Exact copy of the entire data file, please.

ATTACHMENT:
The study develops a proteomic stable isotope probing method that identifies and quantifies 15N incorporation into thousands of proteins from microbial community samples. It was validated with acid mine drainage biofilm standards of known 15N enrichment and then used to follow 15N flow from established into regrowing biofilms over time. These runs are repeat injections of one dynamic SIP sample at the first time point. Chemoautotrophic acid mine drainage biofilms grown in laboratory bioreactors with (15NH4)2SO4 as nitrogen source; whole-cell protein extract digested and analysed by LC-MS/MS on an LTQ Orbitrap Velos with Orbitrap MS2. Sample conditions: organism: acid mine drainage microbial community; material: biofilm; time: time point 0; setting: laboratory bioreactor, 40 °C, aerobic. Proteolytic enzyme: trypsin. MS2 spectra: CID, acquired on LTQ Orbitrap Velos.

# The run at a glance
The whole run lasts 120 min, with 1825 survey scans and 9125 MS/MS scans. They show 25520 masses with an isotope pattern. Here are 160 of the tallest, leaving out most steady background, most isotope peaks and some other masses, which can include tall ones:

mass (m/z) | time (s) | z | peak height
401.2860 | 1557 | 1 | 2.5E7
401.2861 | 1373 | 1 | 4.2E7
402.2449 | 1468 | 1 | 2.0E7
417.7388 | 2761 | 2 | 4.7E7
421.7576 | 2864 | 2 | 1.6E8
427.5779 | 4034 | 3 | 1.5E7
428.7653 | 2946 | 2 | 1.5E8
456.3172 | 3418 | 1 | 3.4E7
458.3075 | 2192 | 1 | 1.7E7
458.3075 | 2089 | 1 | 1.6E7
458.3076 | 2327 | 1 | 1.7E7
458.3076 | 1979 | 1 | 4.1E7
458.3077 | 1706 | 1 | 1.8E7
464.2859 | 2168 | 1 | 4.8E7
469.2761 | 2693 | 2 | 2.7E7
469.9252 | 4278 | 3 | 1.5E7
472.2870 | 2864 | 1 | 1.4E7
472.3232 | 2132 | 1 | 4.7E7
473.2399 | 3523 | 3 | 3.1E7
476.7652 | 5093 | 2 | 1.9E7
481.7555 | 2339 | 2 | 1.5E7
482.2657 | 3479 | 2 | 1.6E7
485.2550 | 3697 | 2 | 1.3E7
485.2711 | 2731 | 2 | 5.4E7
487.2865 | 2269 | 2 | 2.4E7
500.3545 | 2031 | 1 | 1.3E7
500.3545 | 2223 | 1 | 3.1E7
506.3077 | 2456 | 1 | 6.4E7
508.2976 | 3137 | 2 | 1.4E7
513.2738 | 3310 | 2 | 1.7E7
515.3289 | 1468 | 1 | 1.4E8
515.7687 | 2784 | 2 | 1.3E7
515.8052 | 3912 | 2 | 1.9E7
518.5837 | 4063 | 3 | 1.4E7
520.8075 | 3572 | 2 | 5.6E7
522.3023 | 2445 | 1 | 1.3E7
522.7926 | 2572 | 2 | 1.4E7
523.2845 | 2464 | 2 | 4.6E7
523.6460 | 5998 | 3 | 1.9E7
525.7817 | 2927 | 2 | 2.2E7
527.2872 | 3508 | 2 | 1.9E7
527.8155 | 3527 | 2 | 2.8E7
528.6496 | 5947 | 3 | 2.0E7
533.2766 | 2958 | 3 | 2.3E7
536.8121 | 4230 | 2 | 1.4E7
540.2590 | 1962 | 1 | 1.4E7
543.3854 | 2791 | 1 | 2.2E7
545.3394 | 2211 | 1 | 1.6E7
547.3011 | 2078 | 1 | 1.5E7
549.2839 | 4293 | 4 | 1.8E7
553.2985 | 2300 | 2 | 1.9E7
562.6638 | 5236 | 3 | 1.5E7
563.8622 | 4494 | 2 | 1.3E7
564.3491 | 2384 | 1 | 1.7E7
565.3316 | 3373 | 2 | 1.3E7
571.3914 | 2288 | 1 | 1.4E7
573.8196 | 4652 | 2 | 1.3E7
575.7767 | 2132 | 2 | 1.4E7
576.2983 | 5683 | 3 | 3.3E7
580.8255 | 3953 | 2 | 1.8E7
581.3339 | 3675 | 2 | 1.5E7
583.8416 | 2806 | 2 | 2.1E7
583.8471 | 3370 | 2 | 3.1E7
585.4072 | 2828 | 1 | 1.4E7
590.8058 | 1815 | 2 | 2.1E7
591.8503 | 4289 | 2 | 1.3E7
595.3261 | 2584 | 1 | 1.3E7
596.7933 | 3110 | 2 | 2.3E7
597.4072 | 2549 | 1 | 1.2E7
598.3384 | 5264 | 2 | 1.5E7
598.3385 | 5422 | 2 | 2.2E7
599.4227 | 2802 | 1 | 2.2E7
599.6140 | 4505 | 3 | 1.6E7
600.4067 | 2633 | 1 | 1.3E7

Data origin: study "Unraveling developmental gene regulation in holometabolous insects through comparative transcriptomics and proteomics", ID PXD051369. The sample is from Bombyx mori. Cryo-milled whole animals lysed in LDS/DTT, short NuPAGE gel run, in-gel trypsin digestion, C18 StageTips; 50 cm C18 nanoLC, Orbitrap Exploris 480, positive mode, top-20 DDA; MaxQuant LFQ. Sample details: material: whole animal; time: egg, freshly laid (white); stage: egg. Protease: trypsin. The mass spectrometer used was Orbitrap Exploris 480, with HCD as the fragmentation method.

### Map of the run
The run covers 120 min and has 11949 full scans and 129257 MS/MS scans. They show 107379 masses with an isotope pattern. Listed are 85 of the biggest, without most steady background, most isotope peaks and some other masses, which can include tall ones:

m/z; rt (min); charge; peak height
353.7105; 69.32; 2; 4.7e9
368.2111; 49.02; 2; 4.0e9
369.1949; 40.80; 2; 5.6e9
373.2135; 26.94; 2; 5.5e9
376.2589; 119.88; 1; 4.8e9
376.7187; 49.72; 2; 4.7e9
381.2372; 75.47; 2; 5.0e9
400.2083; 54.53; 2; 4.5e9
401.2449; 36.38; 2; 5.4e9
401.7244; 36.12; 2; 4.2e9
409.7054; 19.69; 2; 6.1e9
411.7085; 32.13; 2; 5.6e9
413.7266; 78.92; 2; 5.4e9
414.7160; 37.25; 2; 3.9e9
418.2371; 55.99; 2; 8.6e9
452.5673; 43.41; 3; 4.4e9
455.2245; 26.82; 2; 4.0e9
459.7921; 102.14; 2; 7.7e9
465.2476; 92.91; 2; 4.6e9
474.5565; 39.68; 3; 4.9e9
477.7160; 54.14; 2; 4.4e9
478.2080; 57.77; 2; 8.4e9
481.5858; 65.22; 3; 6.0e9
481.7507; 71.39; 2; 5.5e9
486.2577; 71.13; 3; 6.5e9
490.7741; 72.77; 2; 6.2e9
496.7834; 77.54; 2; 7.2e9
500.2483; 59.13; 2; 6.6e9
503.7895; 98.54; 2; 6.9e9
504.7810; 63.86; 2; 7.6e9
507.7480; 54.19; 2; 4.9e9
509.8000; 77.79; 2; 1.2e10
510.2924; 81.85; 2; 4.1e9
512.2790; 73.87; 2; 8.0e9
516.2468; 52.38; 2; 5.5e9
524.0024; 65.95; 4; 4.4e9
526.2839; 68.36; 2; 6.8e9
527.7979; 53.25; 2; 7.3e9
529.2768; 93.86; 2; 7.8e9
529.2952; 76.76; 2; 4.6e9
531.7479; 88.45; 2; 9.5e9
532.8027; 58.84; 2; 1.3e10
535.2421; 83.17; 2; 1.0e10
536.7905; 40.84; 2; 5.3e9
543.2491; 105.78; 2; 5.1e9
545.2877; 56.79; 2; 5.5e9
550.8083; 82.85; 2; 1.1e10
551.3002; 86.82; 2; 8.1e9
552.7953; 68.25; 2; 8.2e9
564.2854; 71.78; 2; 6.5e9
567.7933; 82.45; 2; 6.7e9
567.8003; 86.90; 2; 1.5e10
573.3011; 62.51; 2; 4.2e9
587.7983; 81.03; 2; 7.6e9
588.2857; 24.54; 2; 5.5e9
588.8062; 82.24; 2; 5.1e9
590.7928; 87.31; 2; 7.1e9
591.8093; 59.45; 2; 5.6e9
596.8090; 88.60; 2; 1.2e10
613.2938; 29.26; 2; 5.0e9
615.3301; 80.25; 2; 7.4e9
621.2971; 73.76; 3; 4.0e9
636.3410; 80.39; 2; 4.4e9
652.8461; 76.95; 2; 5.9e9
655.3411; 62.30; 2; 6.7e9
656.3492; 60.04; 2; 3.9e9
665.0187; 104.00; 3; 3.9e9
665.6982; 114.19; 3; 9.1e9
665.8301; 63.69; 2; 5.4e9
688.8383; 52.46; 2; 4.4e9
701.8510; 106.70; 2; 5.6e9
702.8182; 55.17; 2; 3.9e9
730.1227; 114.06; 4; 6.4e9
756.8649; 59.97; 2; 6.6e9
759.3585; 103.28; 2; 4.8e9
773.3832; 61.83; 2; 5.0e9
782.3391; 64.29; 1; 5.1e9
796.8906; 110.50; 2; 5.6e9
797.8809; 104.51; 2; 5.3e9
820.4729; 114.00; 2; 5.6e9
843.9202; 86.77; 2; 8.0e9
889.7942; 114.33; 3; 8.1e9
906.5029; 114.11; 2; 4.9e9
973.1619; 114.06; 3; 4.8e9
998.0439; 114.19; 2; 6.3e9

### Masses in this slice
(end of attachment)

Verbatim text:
The study develops a proteomic stable isotope probing method that identifies and quantifies 15N incorporation into thousands of proteins from microbial community samples. It was validated with acid mine drainage biofilm standards of known 15N enrichment and then used to follow 15N flow from established into regrowing biofilms over time. These runs are repeat injections of one dynamic SIP sample at the first time point. Chemoautotrophic acid mine drainage biofilms grown in laboratory bioreactors with (15NH4)2SO4 as nitrogen source; whole-cell protein extract digested and analysed by LC-MS/MS on an LTQ Orbitrap Velos with Orbitrap MS2. Sample conditions: organism: acid mine drainage microbial community; material: biofilm; time: time point 0; setting: laboratory bioreactor, 40 °C, aerobic. Proteolytic enzyme: trypsin. MS2 spectra: CID, acquired on LTQ Orbitrap Velos.

# The run at a glance
The whole run lasts 120 min, with 1825 survey scans and 9125 MS/MS scans. They show 25520 masses with an isotope pattern. Here are 160 of the tallest, leaving out most steady background, most isotope peaks and some other masses, which can include tall ones:

mass (m/z) | time (s) | z | peak height
401.2860 | 1557 | 1 | 2.5E7
401.2861 | 1373 | 1 | 4.2E7
402.2449 | 1468 | 1 | 2.0E7
417.7388 | 2761 | 2 | 4.7E7
421.7576 | 2864 | 2 | 1.6E8
427.5779 | 4034 | 3 | 1.5E7
428.7653 | 2946 | 2 | 1.5E8
456.3172 | 3418 | 1 | 3.4E7
458.3075 | 2192 | 1 | 1.7E7
458.3075 | 2089 | 1 | 1.6E7
458.3076 | 2327 | 1 | 1.7E7
458.3076 | 1979 | 1 | 4.1E7
458.3077 | 1706 | 1 | 1.8E7
464.2859 | 2168 | 1 | 4.8E7
469.2761 | 2693 | 2 | 2.7E7
469.9252 | 4278 | 3 | 1.5E7
472.2870 | 2864 | 1 | 1.4E7
472.3232 | 2132 | 1 | 4.7E7
473.2399 | 3523 | 3 | 3.1E7
476.7652 | 5093 | 2 | 1.9E7
481.7555 | 2339 | 2 | 1.5E7
482.2657 | 3479 | 2 | 1.6E7
485.2550 | 3697 | 2 | 1.3E7
485.2711 | 2731 | 2 | 5.4E7
487.2865 | 2269 | 2 | 2.4E7
500.3545 | 2031 | 1 | 1.3E7
500.3545 | 2223 | 1 | 3.1E7
506.3077 | 2456 | 1 | 6.4E7
508.2976 | 3137 | 2 | 1.4E7
513.2738 | 3310 | 2 | 1.7E7
515.3289 | 1468 | 1 | 1.4E8
515.7687 | 2784 | 2 | 1.3E7
515.8052 | 3912 | 2 | 1.9E7
518.5837 | 4063 | 3 | 1.4E7
520.8075 | 3572 | 2 | 5.6E7
522.3023 | 2445 | 1 | 1.3E7
522.7926 | 2572 | 2 | 1.4E7
523.2845 | 2464 | 2 | 4.6E7
523.6460 | 5998 | 3 | 1.9E7
525.7817 | 2927 | 2 | 2.2E7
527.2872 | 3508 | 2 | 1.9E7
527.8155 | 3527 | 2 | 2.8E7
528.6496 | 5947 | 3 | 2.0E7
533.2766 | 2958 | 3 | 2.3E7
536.8121 | 4230 | 2 | 1.4E7
540.2590 | 1962 | 1 | 1.4E7
543.3854 | 2791 | 1 | 2.2E7
545.3394 | 2211 | 1 | 1.6E7
547.3011 | 2078 | 1 | 1.5E7
549.2839 | 4293 | 4 | 1.8E7
553.2985 | 2300 | 2 | 1.9E7
562.6638 | 5236 | 3 | 1.5E7
563.8622 | 4494 | 2 | 1.3E7
564.3491 | 2384 | 1 | 1.7E7
565.3316 | 3373 | 2 | 1.3E7
571.3914 | 2288 | 1 | 1.4E7
573.8196 | 4652 | 2 | 1.3E7
575.7767 | 2132 | 2 | 1.4E7
576.2983 | 5683 | 3 | 3.3E7
580.8255 | 3953 | 2 | 1.8E7
581.3339 | 3675 | 2 | 1.5E7
583.8416 | 2806 | 2 | 2.1E7
583.8471 | 3370 | 2 | 3.1E7
585.4072 | 2828 | 1 | 1.4E7
590.8058 | 1815 | 2 | 2.1E7
591.8503 | 4289 | 2 | 1.3E7
595.3261 | 2584 | 1 | 1.3E7
596.7933 | 3110 | 2 | 2.3E7
597.4072 | 2549 | 1 | 1.2E7
598.3384 | 5264 | 2 | 1.5E7
598.3385 | 5422 | 2 | 2.2E7
599.4227 | 2802 | 1 | 2.2E7
599.6140 | 4505 | 3 | 1.6E7
600.4067 | 2633 | 1 | 1.3E7

Data origin: study "Unraveling developmental gene regulation in holometabolous insects through comparative transcriptomics and proteomics", ID PXD051369. The sample is from Bombyx mori. Cryo-milled whole animals lysed in LDS/DTT, short NuPAGE gel run, in-gel trypsin digestion, C18 StageTips; 50 cm C18 nanoLC, Orbitrap Exploris 480, positive mode, top-20 DDA; MaxQuant LFQ. Sample details: material: whole animal; time: egg, freshly laid (white); stage: egg. Protease: trypsin. The mass spectrometer used was Orbitrap Exploris 480, with HCD as the fragmentation method.

### Map of the run
The run covers 120 min and has 11949 full scans and 129257 MS/MS scans. They show 107379 masses with an isotope pattern. Listed are 85 of the biggest, without most steady background, most isotope peaks and some other masses, which can include tall ones:

m/z; rt (min); charge; peak height
353.7105; 69.32; 2; 4.7e9
368.2111; 49.02; 2; 4.0e9
369.1949; 40.80; 2; 5.6e9
373.2135; 26.94; 2; 5.5e9
376.2589; 119.88; 1; 4.8e9
376.7187; 49.72; 2; 4.7e9
381.2372; 75.47; 2; 5.0e9
400.2083; 54.53; 2; 4.5e9
401.2449; 36.38; 2; 5.4e9
401.7244; 36.12; 2; 4.2e9
409.7054; 19.69; 2; 6.1e9
411.7085; 32.13; 2; 5.6e9
413.7266; 78.92; 2; 5.4e9
414.7160; 37.25; 2; 3.9e9
418.2371; 55.99; 2; 8.6e9
452.5673; 43.41; 3; 4.4e9
455.2245; 26.82; 2; 4.0e9
459.7921; 102.14; 2; 7.7e9
465.2476; 92.91; 2; 4.6e9
474.5565; 39.68; 3; 4.9e9
477.7160; 54.14; 2; 4.4e9
478.2080; 57.77; 2; 8.4e9
481.5858; 65.22; 3; 6.0e9
481.7507; 71.39; 2; 5.5e9
486.2577; 71.13; 3; 6.5e9
490.7741; 72.77; 2; 6.2e9
496.7834; 77.54; 2; 7.2e9
500.2483; 59.13; 2; 6.6e9
503.7895; 98.54; 2; 6.9e9
504.7810; 63.86; 2; 7.6e9
507.7480; 54.19; 2; 4.9e9
509.8000; 77.79; 2; 1.2e10
510.2924; 81.85; 2; 4.1e9
512.2790; 73.87; 2; 8.0e9
516.2468; 52.38; 2; 5.5e9
524.0024; 65.95; 4; 4.4e9
526.2839; 68.36; 2; 6.8e9
527.7979; 53.25; 2; 7.3e9
529.2768; 93.86; 2; 7.8e9
529.2952; 76.76; 2; 4.6e9
531.7479; 88.45; 2; 9.5e9
532.8027; 58.84; 2; 1.3e10
535.2421; 83.17; 2; 1.0e10
536.7905; 40.84; 2; 5.3e9
543.2491; 105.78; 2; 5.1e9
545.2877; 56.79; 2; 5.5e9
550.8083; 82.85; 2; 1.1e10
551.3002; 86.82; 2; 8.1e9
552.7953; 68.25; 2; 8.2e9
564.2854; 71.78; 2; 6.5e9
567.7933; 82.45; 2; 6.7e9
567.8003; 86.90; 2; 1.5e10
573.3011; 62.51; 2; 4.2e9
587.7983; 81.03; 2; 7.6e9
588.2857; 24.54; 2; 5.5e9
588.8062; 82.24; 2; 5.1e9
590.7928; 87.31; 2; 7.1e9
591.8093; 59.45; 2; 5.6e9
596.8090; 88.60; 2; 1.2e10
613.2938; 29.26; 2; 5.0e9
615.3301; 80.25; 2; 7.4e9
621.2971; 73.76; 3; 4.0e9
636.3410; 80.39; 2; 4.4e9
652.8461; 76.95; 2; 5.9e9
655.3411; 62.30; 2; 6.7e9
656.3492; 60.04; 2; 3.9e9
665.0187; 104.00; 3; 3.9e9
665.6982; 114.19; 3; 9.1e9
665.8301; 63.69; 2; 5.4e9
688.8383; 52.46; 2; 4.4e9
701.8510; 106.70; 2; 5.6e9
702.8182; 55.17; 2; 3.9e9
730.1227; 114.06; 4; 6.4e9
756.8649; 59.97; 2; 6.6e9
759.3585; 103.28; 2; 4.8e9
773.3832; 61.83; 2; 5.0e9
782.3391; 64.29; 1; 5.1e9
796.8906; 110.50; 2; 5.6e9
797.8809; 104.51; 2; 5.3e9
820.4729; 114.00; 2; 5.6e9
843.9202; 86.77; 2; 8.0e9
889.7942; 114.33; 3; 8.1e9
906.5029; 114.11; 2; 4.9e9
973.1619; 114.06; 3; 4.8e9
998.0439; 114.19; 2; 6.3e9

### Masses in this slice